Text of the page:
Effect of VADs on CVD development and progression
The initiation of conservative therapy at early stages of varicose veins, ie, before onset of pathomorphological transformation of the venous wall and its valves, can lead to a reduction in the number of patients with severe CVD. The main determinants in CVD pathogenesis are leukocyte endothelial reactions, followed by an inflammatory process in the venous wall. Therefore, systemic pharmacotherapy in patients with VVLE should be based on the elimination of these changes. Considering this fact, the most promising are pharmacological agents than can improve endothelial function.7,35
At present, the main drug with proven efficacy in suppressing leukocyte-endothelial interaction is MPFF. A number of clinical trials have been conducted with various durations of treatment with this VAD, and their results have demonstrated efficacy and safety of MPFF in patients with various forms of CVD.
MPFF relieves signs and symptoms of CVD and improves QOL
The RELIEF study (Reflux assEssment and quaLity of life ImprovEment with micronized Flavonoids), one of the largest international trials for VAD treatment, was conducted in 23 countries for 2 years and included 5052 patients with CVD classes C0 to C4 (CEAP). The study showed that 6-month treatment courses with MPFF significantly reduced venous pain in patients with VVLE.17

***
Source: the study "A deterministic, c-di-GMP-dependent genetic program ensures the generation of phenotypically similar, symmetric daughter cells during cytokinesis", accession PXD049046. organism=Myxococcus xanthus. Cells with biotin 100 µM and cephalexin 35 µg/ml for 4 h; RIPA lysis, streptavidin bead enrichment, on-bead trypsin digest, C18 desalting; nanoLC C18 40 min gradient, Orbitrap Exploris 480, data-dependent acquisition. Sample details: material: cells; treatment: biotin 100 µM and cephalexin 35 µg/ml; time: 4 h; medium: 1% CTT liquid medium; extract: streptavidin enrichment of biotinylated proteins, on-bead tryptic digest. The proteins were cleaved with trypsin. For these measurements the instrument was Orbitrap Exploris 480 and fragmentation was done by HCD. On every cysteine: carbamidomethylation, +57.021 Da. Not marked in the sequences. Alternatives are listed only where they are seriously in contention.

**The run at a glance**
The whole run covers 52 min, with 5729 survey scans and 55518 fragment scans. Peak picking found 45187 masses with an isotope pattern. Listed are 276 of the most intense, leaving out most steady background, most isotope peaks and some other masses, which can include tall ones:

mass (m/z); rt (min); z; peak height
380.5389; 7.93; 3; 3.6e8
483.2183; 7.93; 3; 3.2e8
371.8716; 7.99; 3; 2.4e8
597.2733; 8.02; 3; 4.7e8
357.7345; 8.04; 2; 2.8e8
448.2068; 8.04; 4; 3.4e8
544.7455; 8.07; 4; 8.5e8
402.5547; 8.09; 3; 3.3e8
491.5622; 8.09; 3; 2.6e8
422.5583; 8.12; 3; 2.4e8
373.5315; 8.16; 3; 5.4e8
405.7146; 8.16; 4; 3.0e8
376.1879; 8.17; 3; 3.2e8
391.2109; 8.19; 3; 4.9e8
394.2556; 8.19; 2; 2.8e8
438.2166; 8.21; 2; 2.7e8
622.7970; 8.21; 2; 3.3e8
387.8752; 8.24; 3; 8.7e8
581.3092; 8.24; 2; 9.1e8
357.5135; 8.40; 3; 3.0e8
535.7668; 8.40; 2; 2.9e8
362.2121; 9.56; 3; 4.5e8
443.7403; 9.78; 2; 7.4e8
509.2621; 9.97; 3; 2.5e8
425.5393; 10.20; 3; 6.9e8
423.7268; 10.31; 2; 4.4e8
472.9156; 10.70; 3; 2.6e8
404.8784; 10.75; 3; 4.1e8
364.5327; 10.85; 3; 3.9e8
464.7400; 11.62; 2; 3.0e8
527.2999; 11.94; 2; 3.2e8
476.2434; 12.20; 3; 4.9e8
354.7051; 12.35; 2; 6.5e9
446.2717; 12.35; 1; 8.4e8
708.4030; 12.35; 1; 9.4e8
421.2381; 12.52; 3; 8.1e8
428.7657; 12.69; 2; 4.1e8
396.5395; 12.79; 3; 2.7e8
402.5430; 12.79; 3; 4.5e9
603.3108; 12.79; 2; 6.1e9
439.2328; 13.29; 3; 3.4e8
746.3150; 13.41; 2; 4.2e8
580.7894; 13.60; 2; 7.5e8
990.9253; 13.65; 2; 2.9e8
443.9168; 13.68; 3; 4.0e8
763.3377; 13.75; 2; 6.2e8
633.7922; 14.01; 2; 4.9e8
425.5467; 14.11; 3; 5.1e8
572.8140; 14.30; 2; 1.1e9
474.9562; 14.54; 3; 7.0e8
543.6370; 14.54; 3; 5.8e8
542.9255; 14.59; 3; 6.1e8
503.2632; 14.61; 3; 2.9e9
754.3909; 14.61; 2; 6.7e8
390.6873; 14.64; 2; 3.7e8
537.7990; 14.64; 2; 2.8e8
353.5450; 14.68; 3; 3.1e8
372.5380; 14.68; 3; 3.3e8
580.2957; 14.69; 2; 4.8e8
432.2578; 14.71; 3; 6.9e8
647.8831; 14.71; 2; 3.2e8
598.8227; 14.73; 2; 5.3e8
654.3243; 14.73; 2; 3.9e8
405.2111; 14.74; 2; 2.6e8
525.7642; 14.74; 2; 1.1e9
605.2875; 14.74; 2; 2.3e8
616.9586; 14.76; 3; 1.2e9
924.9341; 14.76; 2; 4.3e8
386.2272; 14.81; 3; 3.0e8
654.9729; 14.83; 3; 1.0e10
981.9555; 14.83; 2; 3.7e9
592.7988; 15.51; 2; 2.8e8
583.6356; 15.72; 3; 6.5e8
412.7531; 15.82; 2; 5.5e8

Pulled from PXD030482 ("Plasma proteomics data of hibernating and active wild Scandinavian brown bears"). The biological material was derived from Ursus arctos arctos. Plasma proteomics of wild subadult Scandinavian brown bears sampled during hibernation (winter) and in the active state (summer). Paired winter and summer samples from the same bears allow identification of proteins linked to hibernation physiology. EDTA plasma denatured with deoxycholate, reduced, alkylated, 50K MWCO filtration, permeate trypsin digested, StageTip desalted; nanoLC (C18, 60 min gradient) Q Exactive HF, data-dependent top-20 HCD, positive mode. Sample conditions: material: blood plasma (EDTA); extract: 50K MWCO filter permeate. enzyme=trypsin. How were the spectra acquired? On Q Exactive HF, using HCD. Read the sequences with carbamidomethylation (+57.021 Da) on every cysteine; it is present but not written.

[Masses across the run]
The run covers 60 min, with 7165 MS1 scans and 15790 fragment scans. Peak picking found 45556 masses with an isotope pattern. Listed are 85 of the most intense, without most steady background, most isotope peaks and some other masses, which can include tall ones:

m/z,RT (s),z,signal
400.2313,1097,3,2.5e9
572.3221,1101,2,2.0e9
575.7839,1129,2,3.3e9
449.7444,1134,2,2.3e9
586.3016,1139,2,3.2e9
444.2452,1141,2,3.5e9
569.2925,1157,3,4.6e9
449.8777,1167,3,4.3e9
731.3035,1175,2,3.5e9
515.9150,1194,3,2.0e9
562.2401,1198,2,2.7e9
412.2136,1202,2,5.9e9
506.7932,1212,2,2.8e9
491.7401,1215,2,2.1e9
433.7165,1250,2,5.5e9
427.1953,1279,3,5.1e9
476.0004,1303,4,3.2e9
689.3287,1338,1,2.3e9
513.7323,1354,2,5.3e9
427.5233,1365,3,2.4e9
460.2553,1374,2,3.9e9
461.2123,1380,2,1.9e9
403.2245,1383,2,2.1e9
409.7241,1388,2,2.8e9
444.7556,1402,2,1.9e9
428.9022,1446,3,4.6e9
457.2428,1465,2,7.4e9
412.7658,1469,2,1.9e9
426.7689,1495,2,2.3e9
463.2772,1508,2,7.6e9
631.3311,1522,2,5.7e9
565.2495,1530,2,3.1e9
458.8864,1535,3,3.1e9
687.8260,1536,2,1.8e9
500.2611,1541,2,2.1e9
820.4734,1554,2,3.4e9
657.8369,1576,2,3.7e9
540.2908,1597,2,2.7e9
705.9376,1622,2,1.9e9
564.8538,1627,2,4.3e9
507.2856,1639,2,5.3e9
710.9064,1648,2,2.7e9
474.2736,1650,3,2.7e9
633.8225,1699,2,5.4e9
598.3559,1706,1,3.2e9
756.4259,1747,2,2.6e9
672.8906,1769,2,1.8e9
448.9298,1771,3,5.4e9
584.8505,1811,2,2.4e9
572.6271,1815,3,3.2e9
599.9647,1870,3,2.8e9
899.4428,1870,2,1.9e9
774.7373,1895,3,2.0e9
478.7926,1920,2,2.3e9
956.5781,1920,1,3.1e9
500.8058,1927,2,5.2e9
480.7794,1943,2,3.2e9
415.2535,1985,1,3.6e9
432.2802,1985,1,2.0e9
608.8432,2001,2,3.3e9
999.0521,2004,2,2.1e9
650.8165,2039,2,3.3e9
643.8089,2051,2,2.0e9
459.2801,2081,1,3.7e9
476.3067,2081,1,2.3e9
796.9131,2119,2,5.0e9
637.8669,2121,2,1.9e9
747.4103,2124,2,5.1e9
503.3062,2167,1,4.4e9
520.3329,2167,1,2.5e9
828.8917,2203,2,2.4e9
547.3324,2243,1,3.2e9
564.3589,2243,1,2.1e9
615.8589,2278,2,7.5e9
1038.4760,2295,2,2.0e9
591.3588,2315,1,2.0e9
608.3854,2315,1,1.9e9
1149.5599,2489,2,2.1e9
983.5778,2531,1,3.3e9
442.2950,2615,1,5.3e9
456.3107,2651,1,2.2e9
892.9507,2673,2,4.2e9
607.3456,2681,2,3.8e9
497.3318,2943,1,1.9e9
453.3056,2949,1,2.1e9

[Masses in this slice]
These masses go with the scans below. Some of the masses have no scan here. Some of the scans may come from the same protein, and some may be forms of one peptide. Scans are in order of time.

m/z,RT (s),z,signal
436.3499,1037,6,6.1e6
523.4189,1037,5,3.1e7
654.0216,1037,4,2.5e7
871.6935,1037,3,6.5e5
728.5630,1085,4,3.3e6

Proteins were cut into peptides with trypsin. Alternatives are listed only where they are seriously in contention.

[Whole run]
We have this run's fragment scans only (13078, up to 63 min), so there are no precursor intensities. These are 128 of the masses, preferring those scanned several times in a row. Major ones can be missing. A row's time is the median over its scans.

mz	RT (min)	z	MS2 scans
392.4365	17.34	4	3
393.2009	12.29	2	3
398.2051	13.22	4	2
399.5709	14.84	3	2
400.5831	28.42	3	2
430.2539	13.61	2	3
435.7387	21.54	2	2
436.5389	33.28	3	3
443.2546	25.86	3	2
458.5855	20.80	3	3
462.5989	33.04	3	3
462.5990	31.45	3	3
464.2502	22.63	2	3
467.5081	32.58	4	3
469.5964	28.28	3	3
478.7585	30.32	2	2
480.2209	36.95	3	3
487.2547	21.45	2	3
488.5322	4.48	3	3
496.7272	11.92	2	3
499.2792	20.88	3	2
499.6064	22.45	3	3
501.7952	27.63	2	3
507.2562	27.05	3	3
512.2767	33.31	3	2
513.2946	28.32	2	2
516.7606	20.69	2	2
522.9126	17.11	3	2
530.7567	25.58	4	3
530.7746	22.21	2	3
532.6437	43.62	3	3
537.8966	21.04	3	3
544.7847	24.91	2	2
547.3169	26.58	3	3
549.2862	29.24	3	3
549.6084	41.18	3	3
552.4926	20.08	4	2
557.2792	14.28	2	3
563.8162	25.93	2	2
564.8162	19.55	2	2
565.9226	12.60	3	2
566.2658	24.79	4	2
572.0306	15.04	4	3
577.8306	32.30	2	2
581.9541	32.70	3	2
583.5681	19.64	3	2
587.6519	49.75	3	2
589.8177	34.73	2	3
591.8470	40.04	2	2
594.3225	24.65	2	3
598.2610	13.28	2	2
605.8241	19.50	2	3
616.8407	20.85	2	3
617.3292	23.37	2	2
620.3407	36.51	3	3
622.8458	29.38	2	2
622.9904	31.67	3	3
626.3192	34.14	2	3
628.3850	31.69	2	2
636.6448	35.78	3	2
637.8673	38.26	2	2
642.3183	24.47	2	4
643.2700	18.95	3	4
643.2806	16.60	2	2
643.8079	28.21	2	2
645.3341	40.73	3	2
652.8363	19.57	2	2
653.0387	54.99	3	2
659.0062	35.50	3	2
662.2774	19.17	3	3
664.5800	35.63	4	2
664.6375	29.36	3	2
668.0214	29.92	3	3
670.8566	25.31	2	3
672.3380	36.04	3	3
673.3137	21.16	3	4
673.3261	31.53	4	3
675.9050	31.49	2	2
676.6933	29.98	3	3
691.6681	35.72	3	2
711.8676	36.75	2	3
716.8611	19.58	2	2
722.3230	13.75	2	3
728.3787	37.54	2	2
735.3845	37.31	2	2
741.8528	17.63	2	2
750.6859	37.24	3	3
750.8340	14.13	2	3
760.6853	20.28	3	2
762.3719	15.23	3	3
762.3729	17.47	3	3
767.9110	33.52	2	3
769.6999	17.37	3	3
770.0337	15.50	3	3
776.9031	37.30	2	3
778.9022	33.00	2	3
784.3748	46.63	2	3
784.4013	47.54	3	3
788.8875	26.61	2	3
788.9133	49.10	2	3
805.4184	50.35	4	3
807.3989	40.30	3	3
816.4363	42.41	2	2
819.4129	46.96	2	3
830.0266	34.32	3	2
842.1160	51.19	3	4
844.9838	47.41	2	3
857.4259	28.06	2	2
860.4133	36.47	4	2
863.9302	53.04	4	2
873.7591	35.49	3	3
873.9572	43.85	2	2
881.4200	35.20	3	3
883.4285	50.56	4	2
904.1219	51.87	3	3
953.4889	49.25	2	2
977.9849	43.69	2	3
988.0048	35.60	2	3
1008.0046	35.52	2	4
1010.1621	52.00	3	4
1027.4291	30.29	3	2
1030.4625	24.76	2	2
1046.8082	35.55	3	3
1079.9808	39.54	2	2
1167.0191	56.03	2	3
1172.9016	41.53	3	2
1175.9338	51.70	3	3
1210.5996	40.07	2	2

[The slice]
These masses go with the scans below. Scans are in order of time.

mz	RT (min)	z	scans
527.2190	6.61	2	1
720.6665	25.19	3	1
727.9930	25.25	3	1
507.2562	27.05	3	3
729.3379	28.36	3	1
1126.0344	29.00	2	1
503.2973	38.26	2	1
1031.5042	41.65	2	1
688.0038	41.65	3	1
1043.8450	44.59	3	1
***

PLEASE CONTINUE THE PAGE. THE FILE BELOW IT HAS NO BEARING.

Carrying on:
The study of Rabe et al included 1137 CVD patients with classes C3 to C4 (CEAP) who were randomized to 4-month treatment with MPFF or placebo. MPFF use was associated with a reduction in pain and heaviness in the lower extremities, an improvement in quality of life (QOL).28
As for the effect of VADs on venous edema, a meta-analysis of 10 studies that included 1010 patients with CVD class C3 was carried out in 2012. MPFF demonstrated the highest efficacy in the treatment of venous edema.26
In several clinical studies assessing the efficacy of MPFF in patients with early stages of CVD (C0-C2 classes), treatment lasted for 2 to 3 months and was associated with QOL improvement (20-item Chronic Venous Insufficiency Questionnaire [CIVIQ-20]) and a reduction in CVD symptoms with the drug used in either tablet form32,33 or suspension.34
MPFF mediates components of VVLE pathogenesis